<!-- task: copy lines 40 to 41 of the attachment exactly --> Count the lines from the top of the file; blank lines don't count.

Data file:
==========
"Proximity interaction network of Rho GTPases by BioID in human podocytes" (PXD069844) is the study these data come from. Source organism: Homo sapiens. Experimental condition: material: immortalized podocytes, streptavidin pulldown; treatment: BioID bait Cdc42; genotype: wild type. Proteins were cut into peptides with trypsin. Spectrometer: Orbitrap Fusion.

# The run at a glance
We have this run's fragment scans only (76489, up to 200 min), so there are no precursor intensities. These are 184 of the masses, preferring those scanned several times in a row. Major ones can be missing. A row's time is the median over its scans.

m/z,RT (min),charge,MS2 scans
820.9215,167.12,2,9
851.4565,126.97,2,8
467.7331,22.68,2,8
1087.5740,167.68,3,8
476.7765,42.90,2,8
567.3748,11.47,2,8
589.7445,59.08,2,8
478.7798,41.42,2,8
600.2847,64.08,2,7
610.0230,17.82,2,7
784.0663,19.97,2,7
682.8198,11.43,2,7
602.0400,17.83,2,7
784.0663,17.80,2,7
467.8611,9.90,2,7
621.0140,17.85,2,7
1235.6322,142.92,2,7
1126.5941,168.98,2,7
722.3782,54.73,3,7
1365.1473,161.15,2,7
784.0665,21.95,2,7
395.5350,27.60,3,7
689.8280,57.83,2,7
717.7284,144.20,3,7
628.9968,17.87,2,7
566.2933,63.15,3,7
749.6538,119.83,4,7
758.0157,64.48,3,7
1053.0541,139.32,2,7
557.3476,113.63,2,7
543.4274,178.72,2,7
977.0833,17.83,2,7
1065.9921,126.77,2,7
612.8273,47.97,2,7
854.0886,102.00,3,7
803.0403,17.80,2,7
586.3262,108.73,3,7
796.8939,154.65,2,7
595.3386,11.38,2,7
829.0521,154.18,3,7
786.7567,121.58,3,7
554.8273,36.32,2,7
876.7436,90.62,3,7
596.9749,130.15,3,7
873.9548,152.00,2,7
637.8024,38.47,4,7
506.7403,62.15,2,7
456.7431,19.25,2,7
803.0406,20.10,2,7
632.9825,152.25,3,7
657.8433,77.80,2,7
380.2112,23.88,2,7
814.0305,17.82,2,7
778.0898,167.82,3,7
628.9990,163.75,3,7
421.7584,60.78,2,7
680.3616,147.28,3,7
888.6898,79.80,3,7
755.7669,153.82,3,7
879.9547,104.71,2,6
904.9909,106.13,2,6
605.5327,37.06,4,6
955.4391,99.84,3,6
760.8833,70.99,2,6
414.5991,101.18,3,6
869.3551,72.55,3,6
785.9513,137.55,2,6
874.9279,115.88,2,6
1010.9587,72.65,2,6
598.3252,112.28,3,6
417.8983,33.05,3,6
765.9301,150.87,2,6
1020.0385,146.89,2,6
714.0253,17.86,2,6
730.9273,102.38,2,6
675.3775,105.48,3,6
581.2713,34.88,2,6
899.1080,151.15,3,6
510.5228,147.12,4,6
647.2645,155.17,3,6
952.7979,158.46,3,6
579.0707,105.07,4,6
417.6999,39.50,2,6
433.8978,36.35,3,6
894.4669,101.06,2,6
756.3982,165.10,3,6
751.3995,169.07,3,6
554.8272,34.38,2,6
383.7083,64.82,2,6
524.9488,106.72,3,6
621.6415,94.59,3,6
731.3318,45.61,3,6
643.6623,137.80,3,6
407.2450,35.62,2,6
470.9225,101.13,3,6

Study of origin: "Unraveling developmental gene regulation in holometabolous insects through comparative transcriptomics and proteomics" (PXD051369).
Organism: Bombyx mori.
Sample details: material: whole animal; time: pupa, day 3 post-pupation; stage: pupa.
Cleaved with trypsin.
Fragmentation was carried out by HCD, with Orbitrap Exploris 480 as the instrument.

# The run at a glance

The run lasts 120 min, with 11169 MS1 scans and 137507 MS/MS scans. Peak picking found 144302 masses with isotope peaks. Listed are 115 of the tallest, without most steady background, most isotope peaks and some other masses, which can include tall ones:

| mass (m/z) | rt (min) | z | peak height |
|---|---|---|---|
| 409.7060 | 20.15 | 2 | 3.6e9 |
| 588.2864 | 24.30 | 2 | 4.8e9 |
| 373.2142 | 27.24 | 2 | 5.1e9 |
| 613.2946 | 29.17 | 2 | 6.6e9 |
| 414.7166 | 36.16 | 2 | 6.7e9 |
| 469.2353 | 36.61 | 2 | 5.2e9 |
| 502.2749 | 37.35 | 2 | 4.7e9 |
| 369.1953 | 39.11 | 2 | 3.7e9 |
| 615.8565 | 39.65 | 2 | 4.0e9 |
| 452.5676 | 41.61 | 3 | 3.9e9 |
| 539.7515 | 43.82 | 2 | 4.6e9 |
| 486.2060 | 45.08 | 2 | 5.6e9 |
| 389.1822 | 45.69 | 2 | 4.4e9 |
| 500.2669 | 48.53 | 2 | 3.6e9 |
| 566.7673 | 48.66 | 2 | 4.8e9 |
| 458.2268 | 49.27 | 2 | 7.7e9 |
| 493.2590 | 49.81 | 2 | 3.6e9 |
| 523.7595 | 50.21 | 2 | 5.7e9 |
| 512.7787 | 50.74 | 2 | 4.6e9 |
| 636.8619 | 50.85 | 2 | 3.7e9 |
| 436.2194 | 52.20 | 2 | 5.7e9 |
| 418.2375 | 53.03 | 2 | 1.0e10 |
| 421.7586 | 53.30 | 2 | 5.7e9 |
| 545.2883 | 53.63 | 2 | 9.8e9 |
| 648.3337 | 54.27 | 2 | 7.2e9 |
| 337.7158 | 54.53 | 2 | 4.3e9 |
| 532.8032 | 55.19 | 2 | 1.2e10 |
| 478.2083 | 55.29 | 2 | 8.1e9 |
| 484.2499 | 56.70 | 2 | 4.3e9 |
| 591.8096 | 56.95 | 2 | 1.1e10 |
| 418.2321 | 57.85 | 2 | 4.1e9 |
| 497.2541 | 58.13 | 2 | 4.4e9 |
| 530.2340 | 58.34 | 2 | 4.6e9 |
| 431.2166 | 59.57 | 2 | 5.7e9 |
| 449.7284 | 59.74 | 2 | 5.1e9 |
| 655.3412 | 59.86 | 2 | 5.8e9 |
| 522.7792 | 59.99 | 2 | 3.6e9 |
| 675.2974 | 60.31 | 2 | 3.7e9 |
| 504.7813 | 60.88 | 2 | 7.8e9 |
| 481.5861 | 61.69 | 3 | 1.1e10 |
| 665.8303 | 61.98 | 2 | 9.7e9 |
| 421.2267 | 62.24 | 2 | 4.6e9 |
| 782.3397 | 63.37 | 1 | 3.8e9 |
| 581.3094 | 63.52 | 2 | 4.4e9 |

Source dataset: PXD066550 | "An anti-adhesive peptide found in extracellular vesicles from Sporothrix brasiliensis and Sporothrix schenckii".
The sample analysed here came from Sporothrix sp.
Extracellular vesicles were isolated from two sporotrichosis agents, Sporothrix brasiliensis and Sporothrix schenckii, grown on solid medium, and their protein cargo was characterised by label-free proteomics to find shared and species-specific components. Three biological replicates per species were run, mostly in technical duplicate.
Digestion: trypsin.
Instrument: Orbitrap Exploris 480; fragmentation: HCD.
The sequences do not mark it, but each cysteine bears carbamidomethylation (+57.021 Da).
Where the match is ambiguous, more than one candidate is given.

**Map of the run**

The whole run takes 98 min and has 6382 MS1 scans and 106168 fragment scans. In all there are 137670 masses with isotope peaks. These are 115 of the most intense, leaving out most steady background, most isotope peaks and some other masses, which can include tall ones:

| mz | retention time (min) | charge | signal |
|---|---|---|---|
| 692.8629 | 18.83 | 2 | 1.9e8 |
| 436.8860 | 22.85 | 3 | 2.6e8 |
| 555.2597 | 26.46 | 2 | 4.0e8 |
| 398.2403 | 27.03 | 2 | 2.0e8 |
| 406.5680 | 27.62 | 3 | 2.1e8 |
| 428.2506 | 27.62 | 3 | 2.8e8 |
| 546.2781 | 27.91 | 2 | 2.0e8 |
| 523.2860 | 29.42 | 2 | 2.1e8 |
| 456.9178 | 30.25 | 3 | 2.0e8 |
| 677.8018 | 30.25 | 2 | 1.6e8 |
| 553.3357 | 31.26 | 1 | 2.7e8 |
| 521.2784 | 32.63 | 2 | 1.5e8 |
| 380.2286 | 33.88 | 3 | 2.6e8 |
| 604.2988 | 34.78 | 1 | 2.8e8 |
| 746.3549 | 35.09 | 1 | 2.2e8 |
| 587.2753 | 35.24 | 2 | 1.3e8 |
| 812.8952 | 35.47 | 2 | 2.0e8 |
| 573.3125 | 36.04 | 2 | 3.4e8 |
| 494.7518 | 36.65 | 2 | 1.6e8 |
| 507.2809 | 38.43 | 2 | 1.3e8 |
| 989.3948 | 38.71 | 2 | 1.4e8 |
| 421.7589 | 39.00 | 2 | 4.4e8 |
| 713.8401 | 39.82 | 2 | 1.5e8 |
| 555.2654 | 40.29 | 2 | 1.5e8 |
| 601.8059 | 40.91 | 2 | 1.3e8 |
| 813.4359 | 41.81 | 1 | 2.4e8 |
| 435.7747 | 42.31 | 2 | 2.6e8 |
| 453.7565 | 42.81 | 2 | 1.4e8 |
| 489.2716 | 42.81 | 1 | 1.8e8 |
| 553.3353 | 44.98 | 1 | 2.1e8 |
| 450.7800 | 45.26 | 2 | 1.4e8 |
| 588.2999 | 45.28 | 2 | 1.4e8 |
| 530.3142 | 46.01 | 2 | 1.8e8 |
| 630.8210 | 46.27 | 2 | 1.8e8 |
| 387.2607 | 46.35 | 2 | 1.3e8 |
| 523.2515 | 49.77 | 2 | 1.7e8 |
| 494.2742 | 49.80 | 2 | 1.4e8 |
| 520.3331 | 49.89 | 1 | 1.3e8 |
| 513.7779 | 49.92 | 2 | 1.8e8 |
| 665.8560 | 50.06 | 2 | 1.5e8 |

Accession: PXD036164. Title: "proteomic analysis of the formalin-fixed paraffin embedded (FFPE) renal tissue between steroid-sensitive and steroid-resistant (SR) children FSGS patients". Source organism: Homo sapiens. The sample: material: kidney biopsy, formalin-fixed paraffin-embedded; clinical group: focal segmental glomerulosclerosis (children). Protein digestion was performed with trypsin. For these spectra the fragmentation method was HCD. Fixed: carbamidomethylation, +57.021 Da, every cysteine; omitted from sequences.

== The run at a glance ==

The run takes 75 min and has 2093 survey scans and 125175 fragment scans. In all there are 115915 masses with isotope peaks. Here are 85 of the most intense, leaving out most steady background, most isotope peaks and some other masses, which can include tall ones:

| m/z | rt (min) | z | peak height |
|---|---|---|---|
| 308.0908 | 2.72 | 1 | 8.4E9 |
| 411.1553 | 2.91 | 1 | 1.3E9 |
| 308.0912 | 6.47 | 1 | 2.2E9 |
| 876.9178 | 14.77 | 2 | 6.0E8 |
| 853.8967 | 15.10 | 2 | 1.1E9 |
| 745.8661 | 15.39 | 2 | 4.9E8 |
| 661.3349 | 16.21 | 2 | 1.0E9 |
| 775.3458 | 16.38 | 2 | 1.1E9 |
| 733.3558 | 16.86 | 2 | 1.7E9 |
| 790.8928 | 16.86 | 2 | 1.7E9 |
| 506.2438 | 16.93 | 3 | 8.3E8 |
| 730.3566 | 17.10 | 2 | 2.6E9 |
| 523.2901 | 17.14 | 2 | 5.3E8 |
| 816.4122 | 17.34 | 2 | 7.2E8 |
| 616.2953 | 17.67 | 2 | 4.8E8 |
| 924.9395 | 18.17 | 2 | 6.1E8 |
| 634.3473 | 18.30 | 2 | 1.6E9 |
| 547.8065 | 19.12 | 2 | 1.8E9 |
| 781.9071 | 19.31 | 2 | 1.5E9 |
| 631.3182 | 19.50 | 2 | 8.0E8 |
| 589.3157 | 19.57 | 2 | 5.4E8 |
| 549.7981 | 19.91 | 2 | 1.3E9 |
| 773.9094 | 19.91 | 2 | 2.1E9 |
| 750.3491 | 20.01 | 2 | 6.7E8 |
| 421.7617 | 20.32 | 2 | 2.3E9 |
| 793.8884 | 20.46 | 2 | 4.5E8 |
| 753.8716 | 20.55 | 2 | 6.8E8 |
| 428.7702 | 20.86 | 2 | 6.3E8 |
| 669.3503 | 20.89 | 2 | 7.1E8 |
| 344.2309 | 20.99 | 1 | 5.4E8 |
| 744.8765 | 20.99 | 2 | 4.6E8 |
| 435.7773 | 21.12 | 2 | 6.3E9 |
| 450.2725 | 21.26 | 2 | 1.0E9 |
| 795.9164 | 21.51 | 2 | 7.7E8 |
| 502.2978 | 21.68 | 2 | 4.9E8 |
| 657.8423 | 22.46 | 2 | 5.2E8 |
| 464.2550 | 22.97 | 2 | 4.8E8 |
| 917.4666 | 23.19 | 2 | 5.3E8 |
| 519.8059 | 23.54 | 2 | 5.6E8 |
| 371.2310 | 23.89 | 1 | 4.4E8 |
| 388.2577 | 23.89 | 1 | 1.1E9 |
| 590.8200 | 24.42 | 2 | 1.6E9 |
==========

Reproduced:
803.0403,17.80,2,7
586.3262,108.73,3,7